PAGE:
Biochemistry Quiz 4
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The Gibbs free energy of activation is the energy difference between the product and the transition state [T/F]
F; should be reactants
The native folded structure of a protein is dictated by several factors. Which is the most important?
The sequence of a protein
What are the three reasons proteins form stable quaternary structures?
- There are enhanced polar interactions between the subunits relative to polar interactions with the solvent.
- There are increased can der Waals interactions at the subunit interfaces favoring quaternary structure formation.
- There is a considerable increase in entropy as a result of water molecules being excluded from the subunit interface.
Which non-covalent interactions drive protein folding?
hydrophobic interactions and van der Waals forces
What are the major factors that favor the formation of quaternary structure?
DeltaS solvent and deltaH subunits
Which of the following non-covalent forces or interactions plays the dominant role in protein folding?
Which non-covalent forces are predominantly on the inside of a protein?
hydrophobic and van der Waals
The primary sequence of a protein governs:
- The final folded structure of the protein
- The location of the protein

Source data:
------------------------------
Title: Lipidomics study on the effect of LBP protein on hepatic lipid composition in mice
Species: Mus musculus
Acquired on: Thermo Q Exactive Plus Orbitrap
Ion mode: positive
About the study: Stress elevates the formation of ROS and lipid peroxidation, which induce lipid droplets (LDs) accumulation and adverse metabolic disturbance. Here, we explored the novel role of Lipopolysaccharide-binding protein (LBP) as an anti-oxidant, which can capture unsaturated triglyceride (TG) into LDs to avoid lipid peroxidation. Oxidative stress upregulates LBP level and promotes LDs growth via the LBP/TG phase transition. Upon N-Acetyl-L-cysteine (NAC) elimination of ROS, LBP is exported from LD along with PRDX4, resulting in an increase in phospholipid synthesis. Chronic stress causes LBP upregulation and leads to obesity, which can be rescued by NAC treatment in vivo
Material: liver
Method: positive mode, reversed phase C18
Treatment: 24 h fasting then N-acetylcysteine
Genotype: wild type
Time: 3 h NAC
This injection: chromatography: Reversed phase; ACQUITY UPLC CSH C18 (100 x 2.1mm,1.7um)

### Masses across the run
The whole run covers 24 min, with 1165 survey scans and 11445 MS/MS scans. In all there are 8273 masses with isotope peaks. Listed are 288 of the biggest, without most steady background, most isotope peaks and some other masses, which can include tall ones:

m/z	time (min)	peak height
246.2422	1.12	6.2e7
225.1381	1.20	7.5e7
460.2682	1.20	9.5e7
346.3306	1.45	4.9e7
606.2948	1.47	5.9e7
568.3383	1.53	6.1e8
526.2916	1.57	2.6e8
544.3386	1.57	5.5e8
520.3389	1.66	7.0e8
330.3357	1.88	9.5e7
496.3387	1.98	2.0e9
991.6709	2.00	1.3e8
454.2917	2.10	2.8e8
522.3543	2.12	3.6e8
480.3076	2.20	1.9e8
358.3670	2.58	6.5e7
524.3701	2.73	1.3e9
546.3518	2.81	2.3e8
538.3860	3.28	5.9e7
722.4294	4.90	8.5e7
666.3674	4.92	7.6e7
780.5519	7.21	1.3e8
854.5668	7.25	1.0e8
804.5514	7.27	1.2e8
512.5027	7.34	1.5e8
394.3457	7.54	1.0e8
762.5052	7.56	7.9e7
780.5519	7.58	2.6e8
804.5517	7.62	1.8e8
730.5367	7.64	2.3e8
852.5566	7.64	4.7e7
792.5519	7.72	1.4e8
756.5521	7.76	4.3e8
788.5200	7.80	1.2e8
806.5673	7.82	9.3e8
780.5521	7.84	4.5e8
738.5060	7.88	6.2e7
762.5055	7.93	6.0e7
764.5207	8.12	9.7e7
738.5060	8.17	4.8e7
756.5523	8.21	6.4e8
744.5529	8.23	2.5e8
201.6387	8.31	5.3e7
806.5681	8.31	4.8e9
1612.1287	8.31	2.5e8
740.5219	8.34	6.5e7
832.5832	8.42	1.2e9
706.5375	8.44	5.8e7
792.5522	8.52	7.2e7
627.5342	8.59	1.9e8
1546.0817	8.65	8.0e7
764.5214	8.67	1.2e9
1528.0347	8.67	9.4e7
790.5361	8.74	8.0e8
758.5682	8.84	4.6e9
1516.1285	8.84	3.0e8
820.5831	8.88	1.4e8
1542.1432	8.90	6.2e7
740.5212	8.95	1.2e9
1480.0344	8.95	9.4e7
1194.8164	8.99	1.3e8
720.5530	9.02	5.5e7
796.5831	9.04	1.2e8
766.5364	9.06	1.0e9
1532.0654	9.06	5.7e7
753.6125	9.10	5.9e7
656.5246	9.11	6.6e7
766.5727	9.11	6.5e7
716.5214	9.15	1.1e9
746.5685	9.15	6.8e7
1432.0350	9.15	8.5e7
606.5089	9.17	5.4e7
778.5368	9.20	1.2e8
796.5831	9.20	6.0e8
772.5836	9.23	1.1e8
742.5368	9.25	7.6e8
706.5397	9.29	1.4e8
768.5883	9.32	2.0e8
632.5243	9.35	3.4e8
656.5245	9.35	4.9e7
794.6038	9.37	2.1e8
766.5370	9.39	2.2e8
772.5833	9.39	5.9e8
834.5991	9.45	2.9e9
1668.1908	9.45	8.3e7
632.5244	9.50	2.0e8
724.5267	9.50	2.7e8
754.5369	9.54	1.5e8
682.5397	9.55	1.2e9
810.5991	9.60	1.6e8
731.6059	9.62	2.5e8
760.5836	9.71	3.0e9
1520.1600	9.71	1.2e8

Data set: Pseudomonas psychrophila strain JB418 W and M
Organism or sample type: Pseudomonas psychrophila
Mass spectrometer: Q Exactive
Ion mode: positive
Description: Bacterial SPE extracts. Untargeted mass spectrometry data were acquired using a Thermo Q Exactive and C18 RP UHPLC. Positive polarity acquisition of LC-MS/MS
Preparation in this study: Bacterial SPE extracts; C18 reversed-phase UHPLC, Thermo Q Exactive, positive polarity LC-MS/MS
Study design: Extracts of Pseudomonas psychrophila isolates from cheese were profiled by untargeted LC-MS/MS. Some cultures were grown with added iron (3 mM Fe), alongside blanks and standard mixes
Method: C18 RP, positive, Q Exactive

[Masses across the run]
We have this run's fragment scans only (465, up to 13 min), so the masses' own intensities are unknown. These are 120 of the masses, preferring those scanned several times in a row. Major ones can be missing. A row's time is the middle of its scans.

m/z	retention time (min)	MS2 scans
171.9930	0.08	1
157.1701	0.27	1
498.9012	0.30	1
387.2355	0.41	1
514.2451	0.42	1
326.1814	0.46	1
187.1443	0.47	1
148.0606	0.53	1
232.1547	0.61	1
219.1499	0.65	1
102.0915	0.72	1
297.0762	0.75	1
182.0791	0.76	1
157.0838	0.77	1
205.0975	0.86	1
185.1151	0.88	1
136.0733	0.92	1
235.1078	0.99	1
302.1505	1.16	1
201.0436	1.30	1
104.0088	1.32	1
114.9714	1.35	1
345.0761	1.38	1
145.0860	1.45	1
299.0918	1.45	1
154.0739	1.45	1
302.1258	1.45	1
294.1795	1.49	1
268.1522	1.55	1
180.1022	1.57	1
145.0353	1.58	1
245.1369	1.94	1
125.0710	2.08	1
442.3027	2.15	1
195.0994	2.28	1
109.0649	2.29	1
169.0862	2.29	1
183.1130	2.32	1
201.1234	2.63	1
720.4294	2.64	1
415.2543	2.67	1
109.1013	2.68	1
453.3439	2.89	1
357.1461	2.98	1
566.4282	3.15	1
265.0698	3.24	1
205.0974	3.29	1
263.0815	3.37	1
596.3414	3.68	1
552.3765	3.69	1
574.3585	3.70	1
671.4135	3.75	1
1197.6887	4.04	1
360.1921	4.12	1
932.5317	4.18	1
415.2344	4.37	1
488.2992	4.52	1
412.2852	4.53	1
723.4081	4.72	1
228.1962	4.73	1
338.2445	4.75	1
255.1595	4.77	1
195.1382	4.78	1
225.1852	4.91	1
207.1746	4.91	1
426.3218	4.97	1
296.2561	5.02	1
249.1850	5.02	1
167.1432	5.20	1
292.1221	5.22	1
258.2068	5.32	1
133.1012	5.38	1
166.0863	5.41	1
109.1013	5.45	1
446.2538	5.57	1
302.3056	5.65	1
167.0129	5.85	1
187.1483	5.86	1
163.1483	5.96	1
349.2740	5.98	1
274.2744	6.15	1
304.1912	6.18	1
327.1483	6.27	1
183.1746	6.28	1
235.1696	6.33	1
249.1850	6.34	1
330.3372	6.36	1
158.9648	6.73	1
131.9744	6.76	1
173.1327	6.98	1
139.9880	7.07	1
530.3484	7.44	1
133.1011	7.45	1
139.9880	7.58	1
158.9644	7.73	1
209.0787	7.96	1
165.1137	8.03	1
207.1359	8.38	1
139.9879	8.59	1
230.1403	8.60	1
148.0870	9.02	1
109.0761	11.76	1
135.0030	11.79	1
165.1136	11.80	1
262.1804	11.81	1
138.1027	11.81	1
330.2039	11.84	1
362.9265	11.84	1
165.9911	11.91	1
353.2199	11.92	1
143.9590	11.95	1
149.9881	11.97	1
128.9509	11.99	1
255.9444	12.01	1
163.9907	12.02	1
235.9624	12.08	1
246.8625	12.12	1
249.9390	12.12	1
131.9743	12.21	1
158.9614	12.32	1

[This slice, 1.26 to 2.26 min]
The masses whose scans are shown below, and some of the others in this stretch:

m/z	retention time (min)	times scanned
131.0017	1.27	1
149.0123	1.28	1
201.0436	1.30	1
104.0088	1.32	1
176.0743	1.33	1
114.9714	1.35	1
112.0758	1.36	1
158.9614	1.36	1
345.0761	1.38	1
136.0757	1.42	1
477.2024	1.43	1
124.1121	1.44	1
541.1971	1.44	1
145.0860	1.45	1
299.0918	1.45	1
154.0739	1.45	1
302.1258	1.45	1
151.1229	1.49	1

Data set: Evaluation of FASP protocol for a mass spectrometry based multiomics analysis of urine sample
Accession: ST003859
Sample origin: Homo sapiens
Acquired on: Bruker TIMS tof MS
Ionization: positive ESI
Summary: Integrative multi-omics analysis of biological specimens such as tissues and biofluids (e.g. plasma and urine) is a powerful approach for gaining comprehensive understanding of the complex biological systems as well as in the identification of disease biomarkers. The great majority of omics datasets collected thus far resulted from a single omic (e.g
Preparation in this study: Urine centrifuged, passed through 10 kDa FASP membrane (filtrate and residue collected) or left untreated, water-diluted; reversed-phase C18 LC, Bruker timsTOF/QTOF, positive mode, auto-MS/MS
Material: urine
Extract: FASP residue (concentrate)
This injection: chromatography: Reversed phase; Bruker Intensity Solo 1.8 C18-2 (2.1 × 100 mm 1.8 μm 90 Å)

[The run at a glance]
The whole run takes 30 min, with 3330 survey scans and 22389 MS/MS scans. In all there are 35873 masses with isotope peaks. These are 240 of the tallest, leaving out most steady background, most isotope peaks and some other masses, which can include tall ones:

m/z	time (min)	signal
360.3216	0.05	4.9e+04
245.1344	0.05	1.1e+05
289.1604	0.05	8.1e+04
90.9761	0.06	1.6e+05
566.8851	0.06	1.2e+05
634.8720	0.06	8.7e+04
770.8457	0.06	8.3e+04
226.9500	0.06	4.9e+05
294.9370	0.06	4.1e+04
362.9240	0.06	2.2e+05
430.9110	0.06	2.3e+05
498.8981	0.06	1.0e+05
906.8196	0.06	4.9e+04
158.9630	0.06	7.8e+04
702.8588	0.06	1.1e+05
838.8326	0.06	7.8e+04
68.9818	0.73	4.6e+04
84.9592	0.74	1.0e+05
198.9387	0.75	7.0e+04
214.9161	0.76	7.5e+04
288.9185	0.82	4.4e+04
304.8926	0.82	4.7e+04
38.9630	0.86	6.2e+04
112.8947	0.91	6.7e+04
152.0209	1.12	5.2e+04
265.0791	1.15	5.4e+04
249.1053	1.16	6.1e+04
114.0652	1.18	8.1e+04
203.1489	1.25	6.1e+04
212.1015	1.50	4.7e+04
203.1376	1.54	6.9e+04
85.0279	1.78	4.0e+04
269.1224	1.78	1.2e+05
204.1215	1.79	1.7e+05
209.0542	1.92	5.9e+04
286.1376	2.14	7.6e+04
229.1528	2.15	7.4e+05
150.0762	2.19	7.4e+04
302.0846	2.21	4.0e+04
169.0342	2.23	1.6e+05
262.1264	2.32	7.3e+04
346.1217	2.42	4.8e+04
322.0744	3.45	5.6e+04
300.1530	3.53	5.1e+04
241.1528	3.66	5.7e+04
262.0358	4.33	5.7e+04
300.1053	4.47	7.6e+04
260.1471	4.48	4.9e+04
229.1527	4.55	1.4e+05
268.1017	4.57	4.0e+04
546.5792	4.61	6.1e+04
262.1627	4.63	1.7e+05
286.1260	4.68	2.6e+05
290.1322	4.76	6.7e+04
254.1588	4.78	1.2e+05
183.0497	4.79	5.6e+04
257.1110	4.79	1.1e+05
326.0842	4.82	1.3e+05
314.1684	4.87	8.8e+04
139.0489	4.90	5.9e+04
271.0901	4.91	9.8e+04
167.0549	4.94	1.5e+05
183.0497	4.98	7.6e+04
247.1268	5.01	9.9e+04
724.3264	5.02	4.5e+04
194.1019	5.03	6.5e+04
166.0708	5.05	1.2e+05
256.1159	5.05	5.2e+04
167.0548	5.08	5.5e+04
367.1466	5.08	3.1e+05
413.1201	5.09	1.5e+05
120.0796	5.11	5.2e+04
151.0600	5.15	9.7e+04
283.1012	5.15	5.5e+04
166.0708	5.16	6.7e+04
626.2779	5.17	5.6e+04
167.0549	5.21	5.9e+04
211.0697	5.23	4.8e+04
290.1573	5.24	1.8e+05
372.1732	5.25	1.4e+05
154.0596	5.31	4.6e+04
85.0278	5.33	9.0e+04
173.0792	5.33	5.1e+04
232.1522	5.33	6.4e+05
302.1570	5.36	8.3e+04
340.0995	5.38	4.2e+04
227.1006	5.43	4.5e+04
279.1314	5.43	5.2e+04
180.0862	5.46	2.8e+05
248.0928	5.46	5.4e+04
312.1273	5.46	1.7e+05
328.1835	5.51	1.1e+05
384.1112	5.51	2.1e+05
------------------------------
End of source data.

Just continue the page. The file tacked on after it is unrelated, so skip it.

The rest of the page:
- The position of disulphide bonds in the protein
- The position of post translational modifications of the protein
What are the advantages of forming a quaternary structure?
- genomic economy
- catalytic site
- substrate channeling
Which of them are found predominantly on the surface of a protein?
H-bonds and electrostatic bonds
Glycine often plays a unique role in specialized proteins because...
- because of its symmetry it can form symmetrical hydrogen bonds
- it allows close packing of triple helical structures
- Because of its symmetry, it is equally comfortable in beta structures or alpha helical structures
- Its small size allows close packing in antiparallel beta sheets
The atoms of the peptide bond lie in a ____.
The resonance stabilization energy of the planar structure is ____.
_____ degrees of freedom per residue for the peptide chain.
What are the five types of secondary structures?
- alpha helices
- other helices
- beta sheet
- tight turns
- beta bulge
What are beta sheets composed of?
What are other names for tight turns?
beta turns or beta bends
What stabilizes the a-Helix?
The backbone loop of an a-Helix contains ___ atoms.
Strands in a B-sheet may be ___ or ___.
parallel or antiparallel
What allows the peptide chain to reverse direction?
What two amino acids are prevalent in B-turns?
proline and glycine
What are the two kinds of B-turns?
Left (Type I), Right (Type II)
What are the three main types of fibrous protein?
How many alpha helical rod segment residues are in an a-Keratin sequence?
Primary structure of helical rods in a-Keratin consists of ____ -residue repeats.
In a-Keratin, there are (a-d-c-d-e-f-g)_n
residue in the sequence. Which are nonpolar?
a and d